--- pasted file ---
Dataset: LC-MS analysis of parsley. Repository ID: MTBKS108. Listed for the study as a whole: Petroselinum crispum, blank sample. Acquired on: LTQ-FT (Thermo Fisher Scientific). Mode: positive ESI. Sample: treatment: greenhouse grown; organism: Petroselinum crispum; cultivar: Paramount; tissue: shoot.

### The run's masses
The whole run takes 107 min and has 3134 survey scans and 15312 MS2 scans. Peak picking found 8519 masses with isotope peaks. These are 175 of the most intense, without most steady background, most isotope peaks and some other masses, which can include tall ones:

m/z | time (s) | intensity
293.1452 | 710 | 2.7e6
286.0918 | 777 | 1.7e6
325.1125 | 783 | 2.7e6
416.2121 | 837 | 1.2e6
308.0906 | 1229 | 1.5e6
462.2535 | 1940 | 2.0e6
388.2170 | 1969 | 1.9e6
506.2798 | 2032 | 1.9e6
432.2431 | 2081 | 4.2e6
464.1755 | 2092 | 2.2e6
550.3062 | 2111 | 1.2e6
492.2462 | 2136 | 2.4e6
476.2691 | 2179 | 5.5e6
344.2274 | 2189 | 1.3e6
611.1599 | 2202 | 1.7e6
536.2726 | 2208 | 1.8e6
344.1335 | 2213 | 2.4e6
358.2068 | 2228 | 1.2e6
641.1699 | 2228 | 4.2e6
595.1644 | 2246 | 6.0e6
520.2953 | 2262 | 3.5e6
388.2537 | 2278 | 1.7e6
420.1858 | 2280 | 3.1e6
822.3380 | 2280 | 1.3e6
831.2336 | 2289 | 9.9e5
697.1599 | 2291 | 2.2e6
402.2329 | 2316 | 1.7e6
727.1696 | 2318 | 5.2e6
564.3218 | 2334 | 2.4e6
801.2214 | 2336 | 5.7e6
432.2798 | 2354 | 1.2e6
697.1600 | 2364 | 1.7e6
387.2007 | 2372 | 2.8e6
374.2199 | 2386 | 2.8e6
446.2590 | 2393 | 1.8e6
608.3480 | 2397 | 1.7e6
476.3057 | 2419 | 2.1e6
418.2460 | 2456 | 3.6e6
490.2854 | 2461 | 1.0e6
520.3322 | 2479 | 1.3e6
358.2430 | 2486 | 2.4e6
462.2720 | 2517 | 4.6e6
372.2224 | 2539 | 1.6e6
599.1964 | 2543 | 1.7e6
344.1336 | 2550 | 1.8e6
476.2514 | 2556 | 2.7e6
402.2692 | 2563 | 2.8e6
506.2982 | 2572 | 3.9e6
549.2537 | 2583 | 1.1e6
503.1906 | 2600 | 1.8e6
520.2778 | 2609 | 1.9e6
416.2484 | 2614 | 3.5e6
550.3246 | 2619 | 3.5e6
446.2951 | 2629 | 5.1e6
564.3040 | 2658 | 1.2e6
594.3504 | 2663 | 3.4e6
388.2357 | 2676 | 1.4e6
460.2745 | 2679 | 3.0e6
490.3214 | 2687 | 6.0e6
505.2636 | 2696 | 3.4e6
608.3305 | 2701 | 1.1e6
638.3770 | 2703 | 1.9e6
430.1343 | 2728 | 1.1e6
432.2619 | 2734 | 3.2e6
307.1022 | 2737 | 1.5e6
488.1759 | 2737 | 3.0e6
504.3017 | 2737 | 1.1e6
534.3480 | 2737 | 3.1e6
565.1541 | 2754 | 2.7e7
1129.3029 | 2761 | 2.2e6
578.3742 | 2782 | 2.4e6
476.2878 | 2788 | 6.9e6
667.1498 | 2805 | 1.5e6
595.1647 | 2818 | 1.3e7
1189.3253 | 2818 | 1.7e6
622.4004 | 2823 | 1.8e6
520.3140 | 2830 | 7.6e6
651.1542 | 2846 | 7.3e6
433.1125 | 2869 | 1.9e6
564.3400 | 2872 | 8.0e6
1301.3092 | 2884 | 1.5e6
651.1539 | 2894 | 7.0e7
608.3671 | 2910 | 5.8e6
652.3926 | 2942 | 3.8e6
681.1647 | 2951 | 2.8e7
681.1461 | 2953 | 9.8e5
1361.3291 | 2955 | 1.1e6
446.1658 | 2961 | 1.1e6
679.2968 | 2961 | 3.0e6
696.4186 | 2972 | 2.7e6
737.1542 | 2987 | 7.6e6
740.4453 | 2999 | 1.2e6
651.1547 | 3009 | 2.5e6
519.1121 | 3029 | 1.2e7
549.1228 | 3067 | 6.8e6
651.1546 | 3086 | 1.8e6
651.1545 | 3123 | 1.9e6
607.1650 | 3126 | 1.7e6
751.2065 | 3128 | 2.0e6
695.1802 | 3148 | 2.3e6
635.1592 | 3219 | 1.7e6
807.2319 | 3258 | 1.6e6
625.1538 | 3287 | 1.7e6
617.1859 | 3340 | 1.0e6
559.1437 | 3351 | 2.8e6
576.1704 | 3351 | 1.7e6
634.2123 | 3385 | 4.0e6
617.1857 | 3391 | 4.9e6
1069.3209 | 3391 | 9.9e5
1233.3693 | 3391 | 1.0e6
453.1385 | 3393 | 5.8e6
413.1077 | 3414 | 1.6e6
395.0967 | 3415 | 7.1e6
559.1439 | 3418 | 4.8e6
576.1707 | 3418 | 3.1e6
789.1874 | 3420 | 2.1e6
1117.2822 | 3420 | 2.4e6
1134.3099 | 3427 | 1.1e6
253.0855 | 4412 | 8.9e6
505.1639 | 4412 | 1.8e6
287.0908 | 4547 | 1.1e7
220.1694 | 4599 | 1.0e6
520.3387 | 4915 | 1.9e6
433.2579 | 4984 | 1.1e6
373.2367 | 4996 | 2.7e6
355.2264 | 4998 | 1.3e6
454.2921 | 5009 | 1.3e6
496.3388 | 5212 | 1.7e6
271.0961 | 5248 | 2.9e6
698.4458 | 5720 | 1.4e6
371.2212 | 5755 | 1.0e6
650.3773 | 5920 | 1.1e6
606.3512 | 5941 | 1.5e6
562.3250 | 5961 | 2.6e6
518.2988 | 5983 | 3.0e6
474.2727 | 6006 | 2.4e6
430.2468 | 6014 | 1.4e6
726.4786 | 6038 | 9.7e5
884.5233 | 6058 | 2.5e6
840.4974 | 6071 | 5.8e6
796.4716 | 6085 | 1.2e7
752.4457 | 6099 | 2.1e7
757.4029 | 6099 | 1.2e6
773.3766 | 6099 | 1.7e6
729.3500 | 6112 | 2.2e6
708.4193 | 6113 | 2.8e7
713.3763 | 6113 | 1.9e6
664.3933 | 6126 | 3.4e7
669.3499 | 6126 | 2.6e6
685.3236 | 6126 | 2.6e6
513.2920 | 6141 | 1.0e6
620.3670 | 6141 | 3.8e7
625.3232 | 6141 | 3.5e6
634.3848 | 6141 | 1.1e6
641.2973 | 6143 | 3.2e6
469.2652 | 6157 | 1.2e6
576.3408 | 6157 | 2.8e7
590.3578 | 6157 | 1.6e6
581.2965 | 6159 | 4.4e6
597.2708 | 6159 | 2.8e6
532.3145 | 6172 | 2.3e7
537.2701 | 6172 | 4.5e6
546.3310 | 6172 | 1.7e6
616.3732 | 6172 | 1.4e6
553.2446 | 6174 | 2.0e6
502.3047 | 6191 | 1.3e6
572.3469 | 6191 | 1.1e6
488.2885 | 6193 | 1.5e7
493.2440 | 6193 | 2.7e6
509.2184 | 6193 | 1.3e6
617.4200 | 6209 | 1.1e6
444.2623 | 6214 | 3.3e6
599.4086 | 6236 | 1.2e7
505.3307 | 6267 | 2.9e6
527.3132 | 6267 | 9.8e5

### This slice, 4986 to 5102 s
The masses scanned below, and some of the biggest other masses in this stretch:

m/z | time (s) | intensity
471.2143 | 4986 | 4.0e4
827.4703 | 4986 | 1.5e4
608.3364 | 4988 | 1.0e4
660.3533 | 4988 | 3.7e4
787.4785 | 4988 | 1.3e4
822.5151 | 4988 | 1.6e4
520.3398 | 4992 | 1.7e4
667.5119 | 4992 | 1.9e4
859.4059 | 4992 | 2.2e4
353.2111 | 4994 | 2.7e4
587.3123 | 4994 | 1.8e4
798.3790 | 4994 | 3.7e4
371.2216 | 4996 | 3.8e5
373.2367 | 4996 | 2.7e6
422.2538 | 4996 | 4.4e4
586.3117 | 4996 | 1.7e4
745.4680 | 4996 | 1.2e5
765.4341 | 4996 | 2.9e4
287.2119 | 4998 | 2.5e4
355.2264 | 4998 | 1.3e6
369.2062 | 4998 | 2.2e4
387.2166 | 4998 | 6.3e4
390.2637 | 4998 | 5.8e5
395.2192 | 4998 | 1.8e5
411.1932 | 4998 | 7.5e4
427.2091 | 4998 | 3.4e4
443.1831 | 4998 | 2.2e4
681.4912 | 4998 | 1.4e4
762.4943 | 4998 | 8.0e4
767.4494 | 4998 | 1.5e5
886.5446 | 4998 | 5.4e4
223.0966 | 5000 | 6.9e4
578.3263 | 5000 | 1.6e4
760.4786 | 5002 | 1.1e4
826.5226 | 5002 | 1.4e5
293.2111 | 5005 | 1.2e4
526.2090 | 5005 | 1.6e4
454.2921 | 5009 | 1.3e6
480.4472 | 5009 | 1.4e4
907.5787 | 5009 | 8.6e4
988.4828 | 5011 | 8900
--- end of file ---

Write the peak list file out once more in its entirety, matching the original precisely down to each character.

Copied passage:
Dataset: LC-MS analysis of parsley. Repository ID: MTBKS108. Listed for the study as a whole: Petroselinum crispum, blank sample. Acquired on: LTQ-FT (Thermo Fisher Scientific). Mode: positive ESI. Sample: treatment: greenhouse grown; organism: Petroselinum crispum; cultivar: Paramount; tissue: shoot.

### The run's masses
The whole run takes 107 min and has 3134 survey scans and 15312 MS2 scans. Peak picking found 8519 masses with isotope peaks. These are 175 of the most intense, without most steady background, most isotope peaks and some other masses, which can include tall ones:

m/z | time (s) | intensity
293.1452 | 710 | 2.7e6
286.0918 | 777 | 1.7e6
325.1125 | 783 | 2.7e6
416.2121 | 837 | 1.2e6
308.0906 | 1229 | 1.5e6
462.2535 | 1940 | 2.0e6
388.2170 | 1969 | 1.9e6
506.2798 | 2032 | 1.9e6
432.2431 | 2081 | 4.2e6
464.1755 | 2092 | 2.2e6
550.3062 | 2111 | 1.2e6
492.2462 | 2136 | 2.4e6
476.2691 | 2179 | 5.5e6
344.2274 | 2189 | 1.3e6
611.1599 | 2202 | 1.7e6
536.2726 | 2208 | 1.8e6
344.1335 | 2213 | 2.4e6
358.2068 | 2228 | 1.2e6
641.1699 | 2228 | 4.2e6
595.1644 | 2246 | 6.0e6
520.2953 | 2262 | 3.5e6
388.2537 | 2278 | 1.7e6
420.1858 | 2280 | 3.1e6
822.3380 | 2280 | 1.3e6
831.2336 | 2289 | 9.9e5
697.1599 | 2291 | 2.2e6
402.2329 | 2316 | 1.7e6
727.1696 | 2318 | 5.2e6
564.3218 | 2334 | 2.4e6
801.2214 | 2336 | 5.7e6
432.2798 | 2354 | 1.2e6
697.1600 | 2364 | 1.7e6
387.2007 | 2372 | 2.8e6
374.2199 | 2386 | 2.8e6
446.2590 | 2393 | 1.8e6
608.3480 | 2397 | 1.7e6
476.3057 | 2419 | 2.1e6
418.2460 | 2456 | 3.6e6
490.2854 | 2461 | 1.0e6
520.3322 | 2479 | 1.3e6
358.2430 | 2486 | 2.4e6
462.2720 | 2517 | 4.6e6
372.2224 | 2539 | 1.6e6
599.1964 | 2543 | 1.7e6
344.1336 | 2550 | 1.8e6
476.2514 | 2556 | 2.7e6
402.2692 | 2563 | 2.8e6
506.2982 | 2572 | 3.9e6
549.2537 | 2583 | 1.1e6
503.1906 | 2600 | 1.8e6
520.2778 | 2609 | 1.9e6
416.2484 | 2614 | 3.5e6
550.3246 | 2619 | 3.5e6
446.2951 | 2629 | 5.1e6
564.3040 | 2658 | 1.2e6
594.3504 | 2663 | 3.4e6
388.2357 | 2676 | 1.4e6
460.2745 | 2679 | 3.0e6
490.3214 | 2687 | 6.0e6
505.2636 | 2696 | 3.4e6
608.3305 | 2701 | 1.1e6
638.3770 | 2703 | 1.9e6
430.1343 | 2728 | 1.1e6
432.2619 | 2734 | 3.2e6
307.1022 | 2737 | 1.5e6
488.1759 | 2737 | 3.0e6
504.3017 | 2737 | 1.1e6
534.3480 | 2737 | 3.1e6
565.1541 | 2754 | 2.7e7
1129.3029 | 2761 | 2.2e6
578.3742 | 2782 | 2.4e6
476.2878 | 2788 | 6.9e6
667.1498 | 2805 | 1.5e6
595.1647 | 2818 | 1.3e7
1189.3253 | 2818 | 1.7e6
622.4004 | 2823 | 1.8e6
520.3140 | 2830 | 7.6e6
651.1542 | 2846 | 7.3e6
433.1125 | 2869 | 1.9e6
564.3400 | 2872 | 8.0e6
1301.3092 | 2884 | 1.5e6
651.1539 | 2894 | 7.0e7
608.3671 | 2910 | 5.8e6
652.3926 | 2942 | 3.8e6
681.1647 | 2951 | 2.8e7
681.1461 | 2953 | 9.8e5
1361.3291 | 2955 | 1.1e6
446.1658 | 2961 | 1.1e6
679.2968 | 2961 | 3.0e6
696.4186 | 2972 | 2.7e6
737.1542 | 2987 | 7.6e6
740.4453 | 2999 | 1.2e6
651.1547 | 3009 | 2.5e6
519.1121 | 3029 | 1.2e7
549.1228 | 3067 | 6.8e6
651.1546 | 3086 | 1.8e6
651.1545 | 3123 | 1.9e6
607.1650 | 3126 | 1.7e6
751.2065 | 3128 | 2.0e6
695.1802 | 3148 | 2.3e6
635.1592 | 3219 | 1.7e6
807.2319 | 3258 | 1.6e6
625.1538 | 3287 | 1.7e6
617.1859 | 3340 | 1.0e6
559.1437 | 3351 | 2.8e6
576.1704 | 3351 | 1.7e6
634.2123 | 3385 | 4.0e6
617.1857 | 3391 | 4.9e6
1069.3209 | 3391 | 9.9e5
1233.3693 | 3391 | 1.0e6
453.1385 | 3393 | 5.8e6
413.1077 | 3414 | 1.6e6
395.0967 | 3415 | 7.1e6
559.1439 | 3418 | 4.8e6
576.1707 | 3418 | 3.1e6
789.1874 | 3420 | 2.1e6
1117.2822 | 3420 | 2.4e6
1134.3099 | 3427 | 1.1e6
253.0855 | 4412 | 8.9e6
505.1639 | 4412 | 1.8e6
287.0908 | 4547 | 1.1e7
220.1694 | 4599 | 1.0e6
520.3387 | 4915 | 1.9e6
433.2579 | 4984 | 1.1e6
373.2367 | 4996 | 2.7e6
355.2264 | 4998 | 1.3e6
454.2921 | 5009 | 1.3e6
496.3388 | 5212 | 1.7e6
271.0961 | 5248 | 2.9e6
698.4458 | 5720 | 1.4e6
371.2212 | 5755 | 1.0e6
650.3773 | 5920 | 1.1e6
606.3512 | 5941 | 1.5e6
562.3250 | 5961 | 2.6e6
518.2988 | 5983 | 3.0e6
474.2727 | 6006 | 2.4e6
430.2468 | 6014 | 1.4e6
726.4786 | 6038 | 9.7e5
884.5233 | 6058 | 2.5e6
840.4974 | 6071 | 5.8e6
796.4716 | 6085 | 1.2e7
752.4457 | 6099 | 2.1e7
757.4029 | 6099 | 1.2e6
773.3766 | 6099 | 1.7e6
729.3500 | 6112 | 2.2e6
708.4193 | 6113 | 2.8e7
713.3763 | 6113 | 1.9e6
664.3933 | 6126 | 3.4e7
669.3499 | 6126 | 2.6e6
685.3236 | 6126 | 2.6e6
513.2920 | 6141 | 1.0e6
620.3670 | 6141 | 3.8e7
625.3232 | 6141 | 3.5e6
634.3848 | 6141 | 1.1e6
641.2973 | 6143 | 3.2e6
469.2652 | 6157 | 1.2e6
576.3408 | 6157 | 2.8e7
590.3578 | 6157 | 1.6e6
581.2965 | 6159 | 4.4e6
597.2708 | 6159 | 2.8e6
532.3145 | 6172 | 2.3e7
537.2701 | 6172 | 4.5e6
546.3310 | 6172 | 1.7e6
616.3732 | 6172 | 1.4e6
553.2446 | 6174 | 2.0e6
502.3047 | 6191 | 1.3e6
572.3469 | 6191 | 1.1e6
488.2885 | 6193 | 1.5e7
493.2440 | 6193 | 2.7e6
509.2184 | 6193 | 1.3e6
617.4200 | 6209 | 1.1e6
444.2623 | 6214 | 3.3e6
599.4086 | 6236 | 1.2e7
505.3307 | 6267 | 2.9e6
527.3132 | 6267 | 9.8e5

### This slice, 4986 to 5102 s
The masses scanned below, and some of the biggest other masses in this stretch:

m/z | time (s) | intensity
471.2143 | 4986 | 4.0e4
827.4703 | 4986 | 1.5e4
608.3364 | 4988 | 1.0e4
660.3533 | 4988 | 3.7e4
787.4785 | 4988 | 1.3e4
822.5151 | 4988 | 1.6e4
520.3398 | 4992 | 1.7e4
667.5119 | 4992 | 1.9e4
859.4059 | 4992 | 2.2e4
353.2111 | 4994 | 2.7e4
587.3123 | 4994 | 1.8e4
798.3790 | 4994 | 3.7e4
371.2216 | 4996 | 3.8e5
373.2367 | 4996 | 2.7e6
422.2538 | 4996 | 4.4e4
586.3117 | 4996 | 1.7e4
745.4680 | 4996 | 1.2e5
765.4341 | 4996 | 2.9e4
287.2119 | 4998 | 2.5e4
355.2264 | 4998 | 1.3e6
369.2062 | 4998 | 2.2e4
387.2166 | 4998 | 6.3e4
390.2637 | 4998 | 5.8e5
395.2192 | 4998 | 1.8e5
411.1932 | 4998 | 7.5e4
427.2091 | 4998 | 3.4e4
443.1831 | 4998 | 2.2e4
681.4912 | 4998 | 1.4e4
762.4943 | 4998 | 8.0e4
767.4494 | 4998 | 1.5e5
886.5446 | 4998 | 5.4e4
223.0966 | 5000 | 6.9e4
578.3263 | 5000 | 1.6e4
760.4786 | 5002 | 1.1e4
826.5226 | 5002 | 1.4e5
293.2111 | 5005 | 1.2e4
526.2090 | 5005 | 1.6e4
454.2921 | 5009 | 1.3e6
480.4472 | 5009 | 1.4e4
907.5787 | 5009 | 8.6e4
988.4828 | 5011 | 8900